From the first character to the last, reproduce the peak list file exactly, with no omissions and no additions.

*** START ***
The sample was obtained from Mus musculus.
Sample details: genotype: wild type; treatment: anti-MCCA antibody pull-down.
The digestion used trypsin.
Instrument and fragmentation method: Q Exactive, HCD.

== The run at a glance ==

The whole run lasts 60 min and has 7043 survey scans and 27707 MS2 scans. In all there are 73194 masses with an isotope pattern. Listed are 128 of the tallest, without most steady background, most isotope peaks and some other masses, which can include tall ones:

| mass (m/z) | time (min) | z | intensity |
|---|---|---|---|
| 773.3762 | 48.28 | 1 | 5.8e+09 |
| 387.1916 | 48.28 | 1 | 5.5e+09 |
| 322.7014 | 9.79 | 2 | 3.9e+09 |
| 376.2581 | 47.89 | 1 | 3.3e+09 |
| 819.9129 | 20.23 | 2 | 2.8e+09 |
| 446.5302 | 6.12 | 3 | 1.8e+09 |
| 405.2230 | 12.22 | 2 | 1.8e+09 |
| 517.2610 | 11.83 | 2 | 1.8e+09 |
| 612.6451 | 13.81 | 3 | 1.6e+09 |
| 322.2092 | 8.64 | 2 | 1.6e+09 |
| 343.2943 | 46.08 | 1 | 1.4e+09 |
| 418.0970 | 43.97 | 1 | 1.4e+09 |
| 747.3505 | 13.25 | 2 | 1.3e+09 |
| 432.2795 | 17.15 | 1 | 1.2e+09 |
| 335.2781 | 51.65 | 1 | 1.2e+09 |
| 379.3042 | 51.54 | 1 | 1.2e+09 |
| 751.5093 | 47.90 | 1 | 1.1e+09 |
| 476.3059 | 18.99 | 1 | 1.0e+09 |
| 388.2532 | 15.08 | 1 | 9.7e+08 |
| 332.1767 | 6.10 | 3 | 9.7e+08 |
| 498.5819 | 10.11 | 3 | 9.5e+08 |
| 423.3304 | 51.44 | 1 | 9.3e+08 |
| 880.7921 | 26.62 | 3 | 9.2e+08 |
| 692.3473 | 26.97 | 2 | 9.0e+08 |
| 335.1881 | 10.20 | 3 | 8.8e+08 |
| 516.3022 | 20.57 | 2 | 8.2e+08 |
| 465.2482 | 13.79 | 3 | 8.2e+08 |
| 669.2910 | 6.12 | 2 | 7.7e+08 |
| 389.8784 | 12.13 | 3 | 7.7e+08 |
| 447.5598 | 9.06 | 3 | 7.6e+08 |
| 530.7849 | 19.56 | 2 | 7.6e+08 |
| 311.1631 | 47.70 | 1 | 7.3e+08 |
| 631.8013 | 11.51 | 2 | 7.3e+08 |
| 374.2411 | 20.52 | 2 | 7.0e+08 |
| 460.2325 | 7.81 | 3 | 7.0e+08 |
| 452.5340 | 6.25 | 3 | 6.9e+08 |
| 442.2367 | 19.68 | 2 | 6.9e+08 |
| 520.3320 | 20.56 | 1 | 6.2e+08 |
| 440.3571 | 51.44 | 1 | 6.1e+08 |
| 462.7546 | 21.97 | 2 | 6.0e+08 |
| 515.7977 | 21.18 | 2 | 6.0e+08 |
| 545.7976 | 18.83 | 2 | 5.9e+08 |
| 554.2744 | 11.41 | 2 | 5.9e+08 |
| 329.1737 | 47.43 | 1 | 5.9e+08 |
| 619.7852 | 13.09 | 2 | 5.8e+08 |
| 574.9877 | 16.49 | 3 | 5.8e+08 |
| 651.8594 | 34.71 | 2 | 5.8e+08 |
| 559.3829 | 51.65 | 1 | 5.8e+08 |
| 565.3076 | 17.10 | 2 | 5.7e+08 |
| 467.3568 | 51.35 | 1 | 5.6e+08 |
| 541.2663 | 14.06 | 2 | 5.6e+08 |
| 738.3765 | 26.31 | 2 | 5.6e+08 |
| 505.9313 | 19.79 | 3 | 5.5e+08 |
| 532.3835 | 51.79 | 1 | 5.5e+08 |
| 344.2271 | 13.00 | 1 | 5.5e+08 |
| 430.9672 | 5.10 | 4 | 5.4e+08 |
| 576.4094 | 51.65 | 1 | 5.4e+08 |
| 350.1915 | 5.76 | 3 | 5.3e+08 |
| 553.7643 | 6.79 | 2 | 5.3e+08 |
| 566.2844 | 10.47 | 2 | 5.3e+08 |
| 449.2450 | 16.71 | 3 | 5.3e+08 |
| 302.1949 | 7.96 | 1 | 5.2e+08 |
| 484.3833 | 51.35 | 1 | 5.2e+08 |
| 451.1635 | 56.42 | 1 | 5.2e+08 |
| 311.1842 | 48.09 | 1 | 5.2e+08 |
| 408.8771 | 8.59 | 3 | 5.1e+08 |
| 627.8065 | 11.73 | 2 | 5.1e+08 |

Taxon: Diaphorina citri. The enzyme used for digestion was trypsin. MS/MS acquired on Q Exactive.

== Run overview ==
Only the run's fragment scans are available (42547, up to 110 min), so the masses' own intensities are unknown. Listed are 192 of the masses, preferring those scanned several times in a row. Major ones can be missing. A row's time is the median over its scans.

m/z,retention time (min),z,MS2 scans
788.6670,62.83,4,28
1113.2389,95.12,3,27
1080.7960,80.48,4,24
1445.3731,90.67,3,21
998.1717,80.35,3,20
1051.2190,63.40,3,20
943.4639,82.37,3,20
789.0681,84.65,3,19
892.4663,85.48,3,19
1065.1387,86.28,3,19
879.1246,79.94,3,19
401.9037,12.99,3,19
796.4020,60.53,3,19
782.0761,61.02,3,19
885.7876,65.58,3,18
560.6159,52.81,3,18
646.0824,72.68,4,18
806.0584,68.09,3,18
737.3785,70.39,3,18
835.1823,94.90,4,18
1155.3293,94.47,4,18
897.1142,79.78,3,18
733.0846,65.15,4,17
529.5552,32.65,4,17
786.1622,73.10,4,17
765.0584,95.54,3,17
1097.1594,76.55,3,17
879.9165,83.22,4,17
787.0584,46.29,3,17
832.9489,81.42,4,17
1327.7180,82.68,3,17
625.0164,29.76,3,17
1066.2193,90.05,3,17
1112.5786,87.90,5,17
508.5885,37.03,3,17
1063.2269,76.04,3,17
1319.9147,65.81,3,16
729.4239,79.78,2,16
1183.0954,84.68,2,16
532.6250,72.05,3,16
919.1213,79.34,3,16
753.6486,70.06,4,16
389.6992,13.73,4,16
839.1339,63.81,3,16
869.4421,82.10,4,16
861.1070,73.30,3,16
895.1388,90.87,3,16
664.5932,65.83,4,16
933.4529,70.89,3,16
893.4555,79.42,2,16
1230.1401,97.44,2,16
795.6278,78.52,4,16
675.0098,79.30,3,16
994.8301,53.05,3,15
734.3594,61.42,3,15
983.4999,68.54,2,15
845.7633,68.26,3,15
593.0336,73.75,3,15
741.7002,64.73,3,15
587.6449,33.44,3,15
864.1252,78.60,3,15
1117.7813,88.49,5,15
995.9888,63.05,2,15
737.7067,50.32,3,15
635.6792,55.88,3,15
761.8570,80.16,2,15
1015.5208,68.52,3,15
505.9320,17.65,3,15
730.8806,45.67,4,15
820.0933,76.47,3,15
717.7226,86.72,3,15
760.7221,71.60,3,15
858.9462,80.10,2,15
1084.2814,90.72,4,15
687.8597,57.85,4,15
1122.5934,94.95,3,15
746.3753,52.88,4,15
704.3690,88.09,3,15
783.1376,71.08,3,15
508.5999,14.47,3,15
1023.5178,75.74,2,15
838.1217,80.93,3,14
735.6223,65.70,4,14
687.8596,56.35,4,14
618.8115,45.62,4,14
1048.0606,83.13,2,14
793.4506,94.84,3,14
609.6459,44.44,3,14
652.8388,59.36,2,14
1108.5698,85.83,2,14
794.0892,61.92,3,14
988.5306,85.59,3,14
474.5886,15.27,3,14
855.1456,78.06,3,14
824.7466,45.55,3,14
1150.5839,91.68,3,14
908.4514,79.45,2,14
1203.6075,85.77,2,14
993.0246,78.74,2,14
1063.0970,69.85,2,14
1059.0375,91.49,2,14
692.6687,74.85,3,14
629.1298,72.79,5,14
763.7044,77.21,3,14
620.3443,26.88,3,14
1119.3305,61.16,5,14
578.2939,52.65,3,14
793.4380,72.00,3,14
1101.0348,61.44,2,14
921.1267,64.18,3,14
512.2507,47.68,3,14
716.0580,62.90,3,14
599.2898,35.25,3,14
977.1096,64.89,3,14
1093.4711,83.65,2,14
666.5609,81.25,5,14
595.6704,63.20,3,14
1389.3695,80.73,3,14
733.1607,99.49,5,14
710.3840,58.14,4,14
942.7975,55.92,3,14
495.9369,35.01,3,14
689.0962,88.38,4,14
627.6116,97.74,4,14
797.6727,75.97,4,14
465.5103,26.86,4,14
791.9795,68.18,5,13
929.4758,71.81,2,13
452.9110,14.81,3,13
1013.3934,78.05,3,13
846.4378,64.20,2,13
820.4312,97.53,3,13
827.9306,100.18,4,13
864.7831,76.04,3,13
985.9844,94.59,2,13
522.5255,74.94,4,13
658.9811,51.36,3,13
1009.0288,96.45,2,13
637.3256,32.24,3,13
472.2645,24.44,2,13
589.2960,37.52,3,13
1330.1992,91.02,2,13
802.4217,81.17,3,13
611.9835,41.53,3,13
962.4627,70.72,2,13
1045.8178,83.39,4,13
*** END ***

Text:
The sample was obtained from Mus musculus.
Sample details: genotype: wild type; treatment: anti-MCCA antibody pull-down.
The digestion used trypsin.
Instrument and fragmentation method: Q Exactive, HCD.

== The run at a glance ==

The whole run lasts 60 min and has 7043 survey scans and 27707 MS2 scans. In all there are 73194 masses with an isotope pattern. Listed are 128 of the tallest, without most steady background, most isotope peaks and some other masses, which can include tall ones:

| mass (m/z) | time (min) | z | intensity |
|---|---|---|---|
| 773.3762 | 48.28 | 1 | 5.8e+09 |
| 387.1916 | 48.28 | 1 | 5.5e+09 |
| 322.7014 | 9.79 | 2 | 3.9e+09 |
| 376.2581 | 47.89 | 1 | 3.3e+09 |
| 819.9129 | 20.23 | 2 | 2.8e+09 |
| 446.5302 | 6.12 | 3 | 1.8e+09 |
| 405.2230 | 12.22 | 2 | 1.8e+09 |
| 517.2610 | 11.83 | 2 | 1.8e+09 |
| 612.6451 | 13.81 | 3 | 1.6e+09 |
| 322.2092 | 8.64 | 2 | 1.6e+09 |
| 343.2943 | 46.08 | 1 | 1.4e+09 |
| 418.0970 | 43.97 | 1 | 1.4e+09 |
| 747.3505 | 13.25 | 2 | 1.3e+09 |
| 432.2795 | 17.15 | 1 | 1.2e+09 |
| 335.2781 | 51.65 | 1 | 1.2e+09 |
| 379.3042 | 51.54 | 1 | 1.2e+09 |
| 751.5093 | 47.90 | 1 | 1.1e+09 |
| 476.3059 | 18.99 | 1 | 1.0e+09 |
| 388.2532 | 15.08 | 1 | 9.7e+08 |
| 332.1767 | 6.10 | 3 | 9.7e+08 |
| 498.5819 | 10.11 | 3 | 9.5e+08 |
| 423.3304 | 51.44 | 1 | 9.3e+08 |
| 880.7921 | 26.62 | 3 | 9.2e+08 |
| 692.3473 | 26.97 | 2 | 9.0e+08 |
| 335.1881 | 10.20 | 3 | 8.8e+08 |
| 516.3022 | 20.57 | 2 | 8.2e+08 |
| 465.2482 | 13.79 | 3 | 8.2e+08 |
| 669.2910 | 6.12 | 2 | 7.7e+08 |
| 389.8784 | 12.13 | 3 | 7.7e+08 |
| 447.5598 | 9.06 | 3 | 7.6e+08 |
| 530.7849 | 19.56 | 2 | 7.6e+08 |
| 311.1631 | 47.70 | 1 | 7.3e+08 |
| 631.8013 | 11.51 | 2 | 7.3e+08 |
| 374.2411 | 20.52 | 2 | 7.0e+08 |
| 460.2325 | 7.81 | 3 | 7.0e+08 |
| 452.5340 | 6.25 | 3 | 6.9e+08 |
| 442.2367 | 19.68 | 2 | 6.9e+08 |
| 520.3320 | 20.56 | 1 | 6.2e+08 |
| 440.3571 | 51.44 | 1 | 6.1e+08 |
| 462.7546 | 21.97 | 2 | 6.0e+08 |
| 515.7977 | 21.18 | 2 | 6.0e+08 |
| 545.7976 | 18.83 | 2 | 5.9e+08 |
| 554.2744 | 11.41 | 2 | 5.9e+08 |
| 329.1737 | 47.43 | 1 | 5.9e+08 |
| 619.7852 | 13.09 | 2 | 5.8e+08 |
| 574.9877 | 16.49 | 3 | 5.8e+08 |
| 651.8594 | 34.71 | 2 | 5.8e+08 |
| 559.3829 | 51.65 | 1 | 5.8e+08 |
| 565.3076 | 17.10 | 2 | 5.7e+08 |
| 467.3568 | 51.35 | 1 | 5.6e+08 |
| 541.2663 | 14.06 | 2 | 5.6e+08 |
| 738.3765 | 26.31 | 2 | 5.6e+08 |
| 505.9313 | 19.79 | 3 | 5.5e+08 |
| 532.3835 | 51.79 | 1 | 5.5e+08 |
| 344.2271 | 13.00 | 1 | 5.5e+08 |
| 430.9672 | 5.10 | 4 | 5.4e+08 |
| 576.4094 | 51.65 | 1 | 5.4e+08 |
| 350.1915 | 5.76 | 3 | 5.3e+08 |
| 553.7643 | 6.79 | 2 | 5.3e+08 |
| 566.2844 | 10.47 | 2 | 5.3e+08 |
| 449.2450 | 16.71 | 3 | 5.3e+08 |
| 302.1949 | 7.96 | 1 | 5.2e+08 |
| 484.3833 | 51.35 | 1 | 5.2e+08 |
| 451.1635 | 56.42 | 1 | 5.2e+08 |
| 311.1842 | 48.09 | 1 | 5.2e+08 |
| 408.8771 | 8.59 | 3 | 5.1e+08 |
| 627.8065 | 11.73 | 2 | 5.1e+08 |

Taxon: Diaphorina citri. The enzyme used for digestion was trypsin. MS/MS acquired on Q Exactive.

== Run overview ==
Only the run's fragment scans are available (42547, up to 110 min), so the masses' own intensities are unknown. Listed are 192 of the masses, preferring those scanned several times in a row. Major ones can be missing. A row's time is the median over its scans.

m/z,retention time (min),z,MS2 scans
788.6670,62.83,4,28
1113.2389,95.12,3,27
1080.7960,80.48,4,24
1445.3731,90.67,3,21
998.1717,80.35,3,20
1051.2190,63.40,3,20
943.4639,82.37,3,20
789.0681,84.65,3,19
892.4663,85.48,3,19
1065.1387,86.28,3,19
879.1246,79.94,3,19
401.9037,12.99,3,19
796.4020,60.53,3,19
782.0761,61.02,3,19
885.7876,65.58,3,18
560.6159,52.81,3,18
646.0824,72.68,4,18
806.0584,68.09,3,18
737.3785,70.39,3,18
835.1823,94.90,4,18
1155.3293,94.47,4,18
897.1142,79.78,3,18
733.0846,65.15,4,17
529.5552,32.65,4,17
786.1622,73.10,4,17
765.0584,95.54,3,17
1097.1594,76.55,3,17
879.9165,83.22,4,17
787.0584,46.29,3,17
832.9489,81.42,4,17
1327.7180,82.68,3,17
625.0164,29.76,3,17
1066.2193,90.05,3,17
1112.5786,87.90,5,17
508.5885,37.03,3,17
1063.2269,76.04,3,17
1319.9147,65.81,3,16
729.4239,79.78,2,16
1183.0954,84.68,2,16
532.6250,72.05,3,16
919.1213,79.34,3,16
753.6486,70.06,4,16
389.6992,13.73,4,16
839.1339,63.81,3,16
869.4421,82.10,4,16
861.1070,73.30,3,16
895.1388,90.87,3,16
664.5932,65.83,4,16
933.4529,70.89,3,16
893.4555,79.42,2,16
1230.1401,97.44,2,16
795.6278,78.52,4,16
675.0098,79.30,3,16
994.8301,53.05,3,15
734.3594,61.42,3,15
983.4999,68.54,2,15
845.7633,68.26,3,15
593.0336,73.75,3,15
741.7002,64.73,3,15
587.6449,33.44,3,15
864.1252,78.60,3,15
1117.7813,88.49,5,15
995.9888,63.05,2,15
737.7067,50.32,3,15
635.6792,55.88,3,15
761.8570,80.16,2,15
1015.5208,68.52,3,15
505.9320,17.65,3,15
730.8806,45.67,4,15
820.0933,76.47,3,15
717.7226,86.72,3,15
760.7221,71.60,3,15
858.9462,80.10,2,15
1084.2814,90.72,4,15
687.8597,57.85,4,15
1122.5934,94.95,3,15
746.3753,52.88,4,15
704.3690,88.09,3,15
783.1376,71.08,3,15
508.5999,14.47,3,15
1023.5178,75.74,2,15
838.1217,80.93,3,14
735.6223,65.70,4,14
687.8596,56.35,4,14
618.8115,45.62,4,14
1048.0606,83.13,2,14
793.4506,94.84,3,14
609.6459,44.44,3,14
652.8388,59.36,2,14
1108.5698,85.83,2,14
794.0892,61.92,3,14
988.5306,85.59,3,14
474.5886,15.27,3,14
855.1456,78.06,3,14
824.7466,45.55,3,14
1150.5839,91.68,3,14
908.4514,79.45,2,14
1203.6075,85.77,2,14
993.0246,78.74,2,14
1063.0970,69.85,2,14
1059.0375,91.49,2,14
692.6687,74.85,3,14
629.1298,72.79,5,14
763.7044,77.21,3,14
620.3443,26.88,3,14
1119.3305,61.16,5,14
578.2939,52.65,3,14
793.4380,72.00,3,14
1101.0348,61.44,2,14
921.1267,64.18,3,14
512.2507,47.68,3,14
716.0580,62.90,3,14
599.2898,35.25,3,14
977.1096,64.89,3,14
1093.4711,83.65,2,14
666.5609,81.25,5,14
595.6704,63.20,3,14
1389.3695,80.73,3,14
733.1607,99.49,5,14
710.3840,58.14,4,14
942.7975,55.92,3,14
495.9369,35.01,3,14
689.0962,88.38,4,14
627.6116,97.74,4,14
797.6727,75.97,4,14
465.5103,26.86,4,14
791.9795,68.18,5,13
929.4758,71.81,2,13
452.9110,14.81,3,13
1013.3934,78.05,3,13
846.4378,64.20,2,13
820.4312,97.53,3,13
827.9306,100.18,4,13
864.7831,76.04,3,13
985.9844,94.59,2,13
522.5255,74.94,4,13
658.9811,51.36,3,13
1009.0288,96.45,2,13
637.3256,32.24,3,13
472.2645,24.44,2,13
589.2960,37.52,3,13
1330.1992,91.02,2,13
802.4217,81.17,3,13
611.9835,41.53,3,13
962.4627,70.72,2,13
1045.8178,83.39,4,13